When anxiety turns to anger, experts say don’t ignore it – National
We can associate anxiety with worry or fear, but some may also experience feelings of anger, which experts say is common but shouldn’t be ignored.
Dr Melanie Badali, Registered Psychologist and Director of the Board of Directors of AnxietyBCGenerally said, anger is generally not seen as a symptom of anxiety.
“Anger and anxiety are generally viewed as different emotional experiences with some overlap. They have both unique and common biological, cognitive and social characteristics, ”she told Global News. “Anger is usually related to some type of frustration [and] anxiety is usually related to an overestimation of the threat and an underestimation of the threat to cope with that threat. “
How anger relates to anxiety
“The purpose of my article was to show that anger is usually the emotion that people could identify at the moment, but that another emotion (anxiety for example) could be ‘under’ anger, so to speak. Nash tells Global News. “You won’t know that anxiety is the root of your anger until you 1) fully feel the emotion first, and then 2) introspect enough to determine that the cause of your emotional upheaval was something. something you were afraid of.
He explains that anxiety can turn into anger because we may not be dealing with our anxiety directly.
“Anger is very often a symptom – it is the expression of judging another emotion as too painful to address.
When does this happen?
Dr. Eilenna Denisoff, Clinical Director of CBT Associates in Toronto, says there are several situations in which people with anxiety (or other mental health issues) can turn into anger.
If a person has obsessive-compulsive disorder, for example, and follows a very strict routine, any sort of disturbance on the part of others can lead to anger.
“When this is activated, they will respond in a way that tries to convince others to follow their ritual, and if they don’t, they get angry.”
And often when someone is afraid or worried about something, they can turn to anger to feel more in control of their situation.
In relationships, she adds, those who suffer from social anxiety may also initiate arguments (sometimes on purpose) with their partners, knowing they might get out of social situations.
“We all have natural and normal anxiety systems, but when it interferes with their quality of life, their work or their relationships, you have to do something.”
And ignoring it, says Nash, is worse.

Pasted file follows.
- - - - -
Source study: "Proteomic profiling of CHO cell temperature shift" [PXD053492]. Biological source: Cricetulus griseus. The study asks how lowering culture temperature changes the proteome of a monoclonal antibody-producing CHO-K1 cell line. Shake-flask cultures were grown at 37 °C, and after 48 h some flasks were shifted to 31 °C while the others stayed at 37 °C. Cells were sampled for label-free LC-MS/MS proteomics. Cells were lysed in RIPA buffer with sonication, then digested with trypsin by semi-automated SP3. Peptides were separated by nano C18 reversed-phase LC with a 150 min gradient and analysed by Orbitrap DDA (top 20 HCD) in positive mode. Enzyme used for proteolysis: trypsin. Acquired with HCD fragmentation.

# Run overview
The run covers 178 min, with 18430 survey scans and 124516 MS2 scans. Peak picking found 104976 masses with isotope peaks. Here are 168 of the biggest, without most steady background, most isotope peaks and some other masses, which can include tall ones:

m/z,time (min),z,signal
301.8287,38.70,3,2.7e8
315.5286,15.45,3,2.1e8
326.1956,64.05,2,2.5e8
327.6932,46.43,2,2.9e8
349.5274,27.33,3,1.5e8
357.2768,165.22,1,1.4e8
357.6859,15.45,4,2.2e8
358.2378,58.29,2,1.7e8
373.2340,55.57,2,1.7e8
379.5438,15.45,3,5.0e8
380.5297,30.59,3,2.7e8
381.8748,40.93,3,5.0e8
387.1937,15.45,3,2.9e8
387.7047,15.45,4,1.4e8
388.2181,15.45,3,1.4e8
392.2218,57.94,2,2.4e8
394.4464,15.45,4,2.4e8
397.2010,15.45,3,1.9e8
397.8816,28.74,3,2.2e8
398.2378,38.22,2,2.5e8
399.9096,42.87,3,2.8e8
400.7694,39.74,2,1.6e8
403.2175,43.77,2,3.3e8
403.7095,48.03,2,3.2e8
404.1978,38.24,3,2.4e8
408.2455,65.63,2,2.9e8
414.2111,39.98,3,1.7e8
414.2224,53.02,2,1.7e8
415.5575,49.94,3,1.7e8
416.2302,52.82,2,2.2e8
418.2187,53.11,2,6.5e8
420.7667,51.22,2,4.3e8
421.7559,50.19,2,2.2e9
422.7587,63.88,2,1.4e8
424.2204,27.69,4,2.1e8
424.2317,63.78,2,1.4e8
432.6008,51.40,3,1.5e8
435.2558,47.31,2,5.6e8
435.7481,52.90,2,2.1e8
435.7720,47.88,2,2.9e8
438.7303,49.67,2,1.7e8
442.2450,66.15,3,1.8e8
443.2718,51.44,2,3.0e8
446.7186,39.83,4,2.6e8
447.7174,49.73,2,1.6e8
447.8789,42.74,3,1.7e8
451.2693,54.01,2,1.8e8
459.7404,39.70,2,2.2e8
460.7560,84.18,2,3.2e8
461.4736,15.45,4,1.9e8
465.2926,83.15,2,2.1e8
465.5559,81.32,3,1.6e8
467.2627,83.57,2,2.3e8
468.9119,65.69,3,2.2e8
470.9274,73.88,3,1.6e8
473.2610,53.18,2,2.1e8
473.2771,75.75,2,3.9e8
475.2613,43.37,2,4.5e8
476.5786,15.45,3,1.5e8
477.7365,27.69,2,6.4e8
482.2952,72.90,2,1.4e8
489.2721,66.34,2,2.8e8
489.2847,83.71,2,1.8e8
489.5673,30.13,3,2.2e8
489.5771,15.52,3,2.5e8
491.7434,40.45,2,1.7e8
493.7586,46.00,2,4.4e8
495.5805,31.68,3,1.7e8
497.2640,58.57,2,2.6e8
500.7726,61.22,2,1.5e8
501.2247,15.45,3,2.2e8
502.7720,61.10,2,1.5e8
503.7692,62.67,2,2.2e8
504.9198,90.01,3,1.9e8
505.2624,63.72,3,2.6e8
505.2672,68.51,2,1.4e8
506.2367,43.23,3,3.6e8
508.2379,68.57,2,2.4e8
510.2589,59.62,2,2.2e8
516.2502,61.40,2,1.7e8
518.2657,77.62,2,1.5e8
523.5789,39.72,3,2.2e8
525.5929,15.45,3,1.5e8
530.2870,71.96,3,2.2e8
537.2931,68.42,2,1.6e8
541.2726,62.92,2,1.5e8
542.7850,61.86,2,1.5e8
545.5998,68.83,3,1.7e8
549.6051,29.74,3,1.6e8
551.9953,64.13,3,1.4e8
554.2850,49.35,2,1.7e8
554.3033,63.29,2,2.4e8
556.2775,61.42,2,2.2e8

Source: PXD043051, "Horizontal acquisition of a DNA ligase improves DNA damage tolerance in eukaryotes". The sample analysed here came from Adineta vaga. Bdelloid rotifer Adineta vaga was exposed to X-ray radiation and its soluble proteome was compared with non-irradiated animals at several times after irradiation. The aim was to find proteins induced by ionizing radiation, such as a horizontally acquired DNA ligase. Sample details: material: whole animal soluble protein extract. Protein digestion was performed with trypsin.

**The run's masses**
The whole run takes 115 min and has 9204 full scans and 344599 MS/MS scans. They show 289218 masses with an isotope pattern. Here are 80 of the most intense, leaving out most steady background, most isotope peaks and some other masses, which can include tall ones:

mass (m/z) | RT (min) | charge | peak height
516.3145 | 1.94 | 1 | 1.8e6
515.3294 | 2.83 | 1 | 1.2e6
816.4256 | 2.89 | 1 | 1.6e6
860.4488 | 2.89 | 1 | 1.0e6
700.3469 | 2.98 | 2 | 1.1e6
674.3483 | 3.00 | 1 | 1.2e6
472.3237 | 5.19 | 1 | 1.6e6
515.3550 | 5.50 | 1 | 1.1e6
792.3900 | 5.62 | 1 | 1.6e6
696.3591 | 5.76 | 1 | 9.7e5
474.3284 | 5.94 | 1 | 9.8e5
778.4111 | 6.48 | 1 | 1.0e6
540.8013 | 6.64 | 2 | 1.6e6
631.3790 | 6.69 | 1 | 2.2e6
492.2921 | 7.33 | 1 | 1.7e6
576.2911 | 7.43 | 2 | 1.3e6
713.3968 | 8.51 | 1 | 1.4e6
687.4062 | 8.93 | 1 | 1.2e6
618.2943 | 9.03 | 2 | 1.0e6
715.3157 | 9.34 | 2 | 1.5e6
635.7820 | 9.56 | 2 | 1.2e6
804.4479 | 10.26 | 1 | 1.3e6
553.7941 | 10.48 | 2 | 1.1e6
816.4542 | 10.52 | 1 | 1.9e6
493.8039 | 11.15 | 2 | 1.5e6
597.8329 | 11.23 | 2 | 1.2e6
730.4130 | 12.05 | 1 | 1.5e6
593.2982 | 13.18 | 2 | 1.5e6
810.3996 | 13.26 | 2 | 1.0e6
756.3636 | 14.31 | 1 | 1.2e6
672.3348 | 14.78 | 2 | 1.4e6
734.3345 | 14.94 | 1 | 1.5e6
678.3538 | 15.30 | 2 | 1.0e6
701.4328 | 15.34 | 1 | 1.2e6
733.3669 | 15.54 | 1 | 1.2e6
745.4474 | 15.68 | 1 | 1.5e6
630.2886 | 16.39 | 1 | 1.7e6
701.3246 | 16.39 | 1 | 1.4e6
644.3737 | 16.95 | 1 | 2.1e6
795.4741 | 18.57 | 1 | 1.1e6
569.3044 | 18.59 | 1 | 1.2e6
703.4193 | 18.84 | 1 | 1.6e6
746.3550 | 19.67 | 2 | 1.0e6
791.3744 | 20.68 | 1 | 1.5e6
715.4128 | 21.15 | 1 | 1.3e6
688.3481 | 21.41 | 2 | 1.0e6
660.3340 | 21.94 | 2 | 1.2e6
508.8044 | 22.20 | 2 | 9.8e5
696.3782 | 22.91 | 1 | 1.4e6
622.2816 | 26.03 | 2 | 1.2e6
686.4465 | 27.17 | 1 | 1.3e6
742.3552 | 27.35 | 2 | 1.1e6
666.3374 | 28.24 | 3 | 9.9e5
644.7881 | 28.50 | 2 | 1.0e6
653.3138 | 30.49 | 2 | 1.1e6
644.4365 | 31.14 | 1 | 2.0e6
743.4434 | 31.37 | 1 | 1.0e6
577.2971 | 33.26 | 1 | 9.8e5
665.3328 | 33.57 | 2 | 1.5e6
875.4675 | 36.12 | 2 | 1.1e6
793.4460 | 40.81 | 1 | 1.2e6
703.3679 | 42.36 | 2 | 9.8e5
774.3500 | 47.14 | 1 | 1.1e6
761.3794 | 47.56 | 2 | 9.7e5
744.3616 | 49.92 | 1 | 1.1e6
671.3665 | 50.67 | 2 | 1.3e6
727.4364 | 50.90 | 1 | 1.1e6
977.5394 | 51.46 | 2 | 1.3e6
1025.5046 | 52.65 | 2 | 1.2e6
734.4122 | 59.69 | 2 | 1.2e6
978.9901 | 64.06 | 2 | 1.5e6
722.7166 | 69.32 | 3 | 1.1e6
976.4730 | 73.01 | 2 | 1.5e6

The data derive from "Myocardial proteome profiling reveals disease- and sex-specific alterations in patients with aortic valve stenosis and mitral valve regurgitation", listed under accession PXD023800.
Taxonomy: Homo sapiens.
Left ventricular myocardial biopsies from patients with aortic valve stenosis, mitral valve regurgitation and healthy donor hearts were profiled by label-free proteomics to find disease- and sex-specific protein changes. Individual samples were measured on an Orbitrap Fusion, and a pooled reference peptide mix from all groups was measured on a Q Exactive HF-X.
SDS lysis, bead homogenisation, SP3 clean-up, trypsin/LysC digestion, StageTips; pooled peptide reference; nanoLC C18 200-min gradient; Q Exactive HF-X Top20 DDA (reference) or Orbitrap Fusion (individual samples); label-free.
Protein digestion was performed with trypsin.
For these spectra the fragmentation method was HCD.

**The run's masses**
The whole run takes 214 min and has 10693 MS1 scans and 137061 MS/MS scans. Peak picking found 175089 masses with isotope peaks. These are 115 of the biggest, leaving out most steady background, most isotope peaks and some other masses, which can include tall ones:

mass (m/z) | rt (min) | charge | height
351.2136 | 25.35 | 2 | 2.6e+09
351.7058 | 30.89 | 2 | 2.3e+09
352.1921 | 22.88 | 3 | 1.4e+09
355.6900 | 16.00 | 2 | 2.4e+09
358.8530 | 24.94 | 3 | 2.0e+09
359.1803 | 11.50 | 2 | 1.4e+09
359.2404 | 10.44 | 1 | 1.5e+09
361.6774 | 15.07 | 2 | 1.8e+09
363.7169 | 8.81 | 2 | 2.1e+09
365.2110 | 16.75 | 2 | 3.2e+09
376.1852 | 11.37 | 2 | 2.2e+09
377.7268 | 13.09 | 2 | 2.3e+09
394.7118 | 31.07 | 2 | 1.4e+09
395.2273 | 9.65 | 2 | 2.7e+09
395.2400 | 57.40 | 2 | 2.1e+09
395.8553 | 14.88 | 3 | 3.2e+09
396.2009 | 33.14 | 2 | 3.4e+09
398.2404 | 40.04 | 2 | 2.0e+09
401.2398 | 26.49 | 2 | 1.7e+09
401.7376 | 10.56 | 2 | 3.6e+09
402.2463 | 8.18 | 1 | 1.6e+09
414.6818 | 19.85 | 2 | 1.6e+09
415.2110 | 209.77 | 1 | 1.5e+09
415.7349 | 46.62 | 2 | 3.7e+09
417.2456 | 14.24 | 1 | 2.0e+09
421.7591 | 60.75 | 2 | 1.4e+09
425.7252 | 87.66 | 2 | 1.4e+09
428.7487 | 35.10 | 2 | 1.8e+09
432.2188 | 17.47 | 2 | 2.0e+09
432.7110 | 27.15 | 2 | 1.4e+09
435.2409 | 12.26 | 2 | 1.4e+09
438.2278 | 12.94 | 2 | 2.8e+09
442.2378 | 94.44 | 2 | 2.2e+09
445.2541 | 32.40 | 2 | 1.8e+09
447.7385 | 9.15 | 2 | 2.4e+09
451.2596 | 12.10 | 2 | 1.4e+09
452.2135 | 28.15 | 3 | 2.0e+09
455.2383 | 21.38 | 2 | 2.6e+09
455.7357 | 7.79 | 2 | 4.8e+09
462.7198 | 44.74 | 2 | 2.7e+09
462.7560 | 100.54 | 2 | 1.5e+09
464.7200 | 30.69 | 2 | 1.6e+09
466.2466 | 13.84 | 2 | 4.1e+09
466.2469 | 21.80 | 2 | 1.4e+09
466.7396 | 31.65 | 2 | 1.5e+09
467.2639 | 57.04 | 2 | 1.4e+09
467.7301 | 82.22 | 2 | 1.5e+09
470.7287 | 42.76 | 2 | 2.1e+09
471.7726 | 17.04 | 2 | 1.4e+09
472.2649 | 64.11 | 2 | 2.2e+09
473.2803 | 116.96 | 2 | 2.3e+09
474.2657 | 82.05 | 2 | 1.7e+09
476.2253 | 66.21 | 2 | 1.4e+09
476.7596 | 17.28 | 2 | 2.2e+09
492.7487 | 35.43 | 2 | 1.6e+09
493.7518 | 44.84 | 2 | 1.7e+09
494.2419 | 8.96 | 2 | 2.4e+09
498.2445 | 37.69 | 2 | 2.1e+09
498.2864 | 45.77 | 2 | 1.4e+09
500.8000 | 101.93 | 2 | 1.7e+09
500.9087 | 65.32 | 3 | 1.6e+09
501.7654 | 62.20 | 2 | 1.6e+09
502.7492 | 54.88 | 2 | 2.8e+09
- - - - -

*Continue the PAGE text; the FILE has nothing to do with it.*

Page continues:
“Untreated anger can also lead to medical problems, especially relationship problems. Untreated anger spreads through body and mind. He’s setting there, waiting to be unleashed. It breaks out, causing chaos in the person’s life and / or leading to addiction issues. “
How to deal with anxiety and anger
Badali says there are three things you can do to manage your anxiety, adding that cognitive behavioral techniques also work.
Tip 1. Challenge anxious or hostile thoughts
This is also called useful thinking or realistic, rational or balanced thinkingBadali says because often when people are angry and anxious they can feel frustrated or threatened.
“This strategy is about learning to see yourself, to see others and the world in a balanced and fair way, without being too negative or focusing only on the bad.
Tip 2. Learn to relax and pay attention
Calm breathing, muscle relaxation, and mindfulness are essential, Badali says. You can also try apps to help you meditate or relax.
“Don’t expect it to change your emotions when you are already anxious or angry. Think of it like – exercise, start practicing them daily, you will see your skills develop over time. “
Tip 3. Think before you act (or don’t act!)
If you feel angry, before yelling or fighting, ask yourself, “Will this action help make things better or worse?” Will I feel better now but feel worse later? “
And Nash says that at the end of the day, it’s not about dealing with the anxiety, but rather understanding your condition in its entirety.
“When we learn to connect directly to our anxiety, it doesn’t turn into anger, so there is no anger to ‘deal with’. Instead, we fully admit the fear we feel and respond to it head-on. “
Where to get help
If you or someone you know is in crisis and needs help, there are resources available. In case of emergency, please call 911 for immediate assistance.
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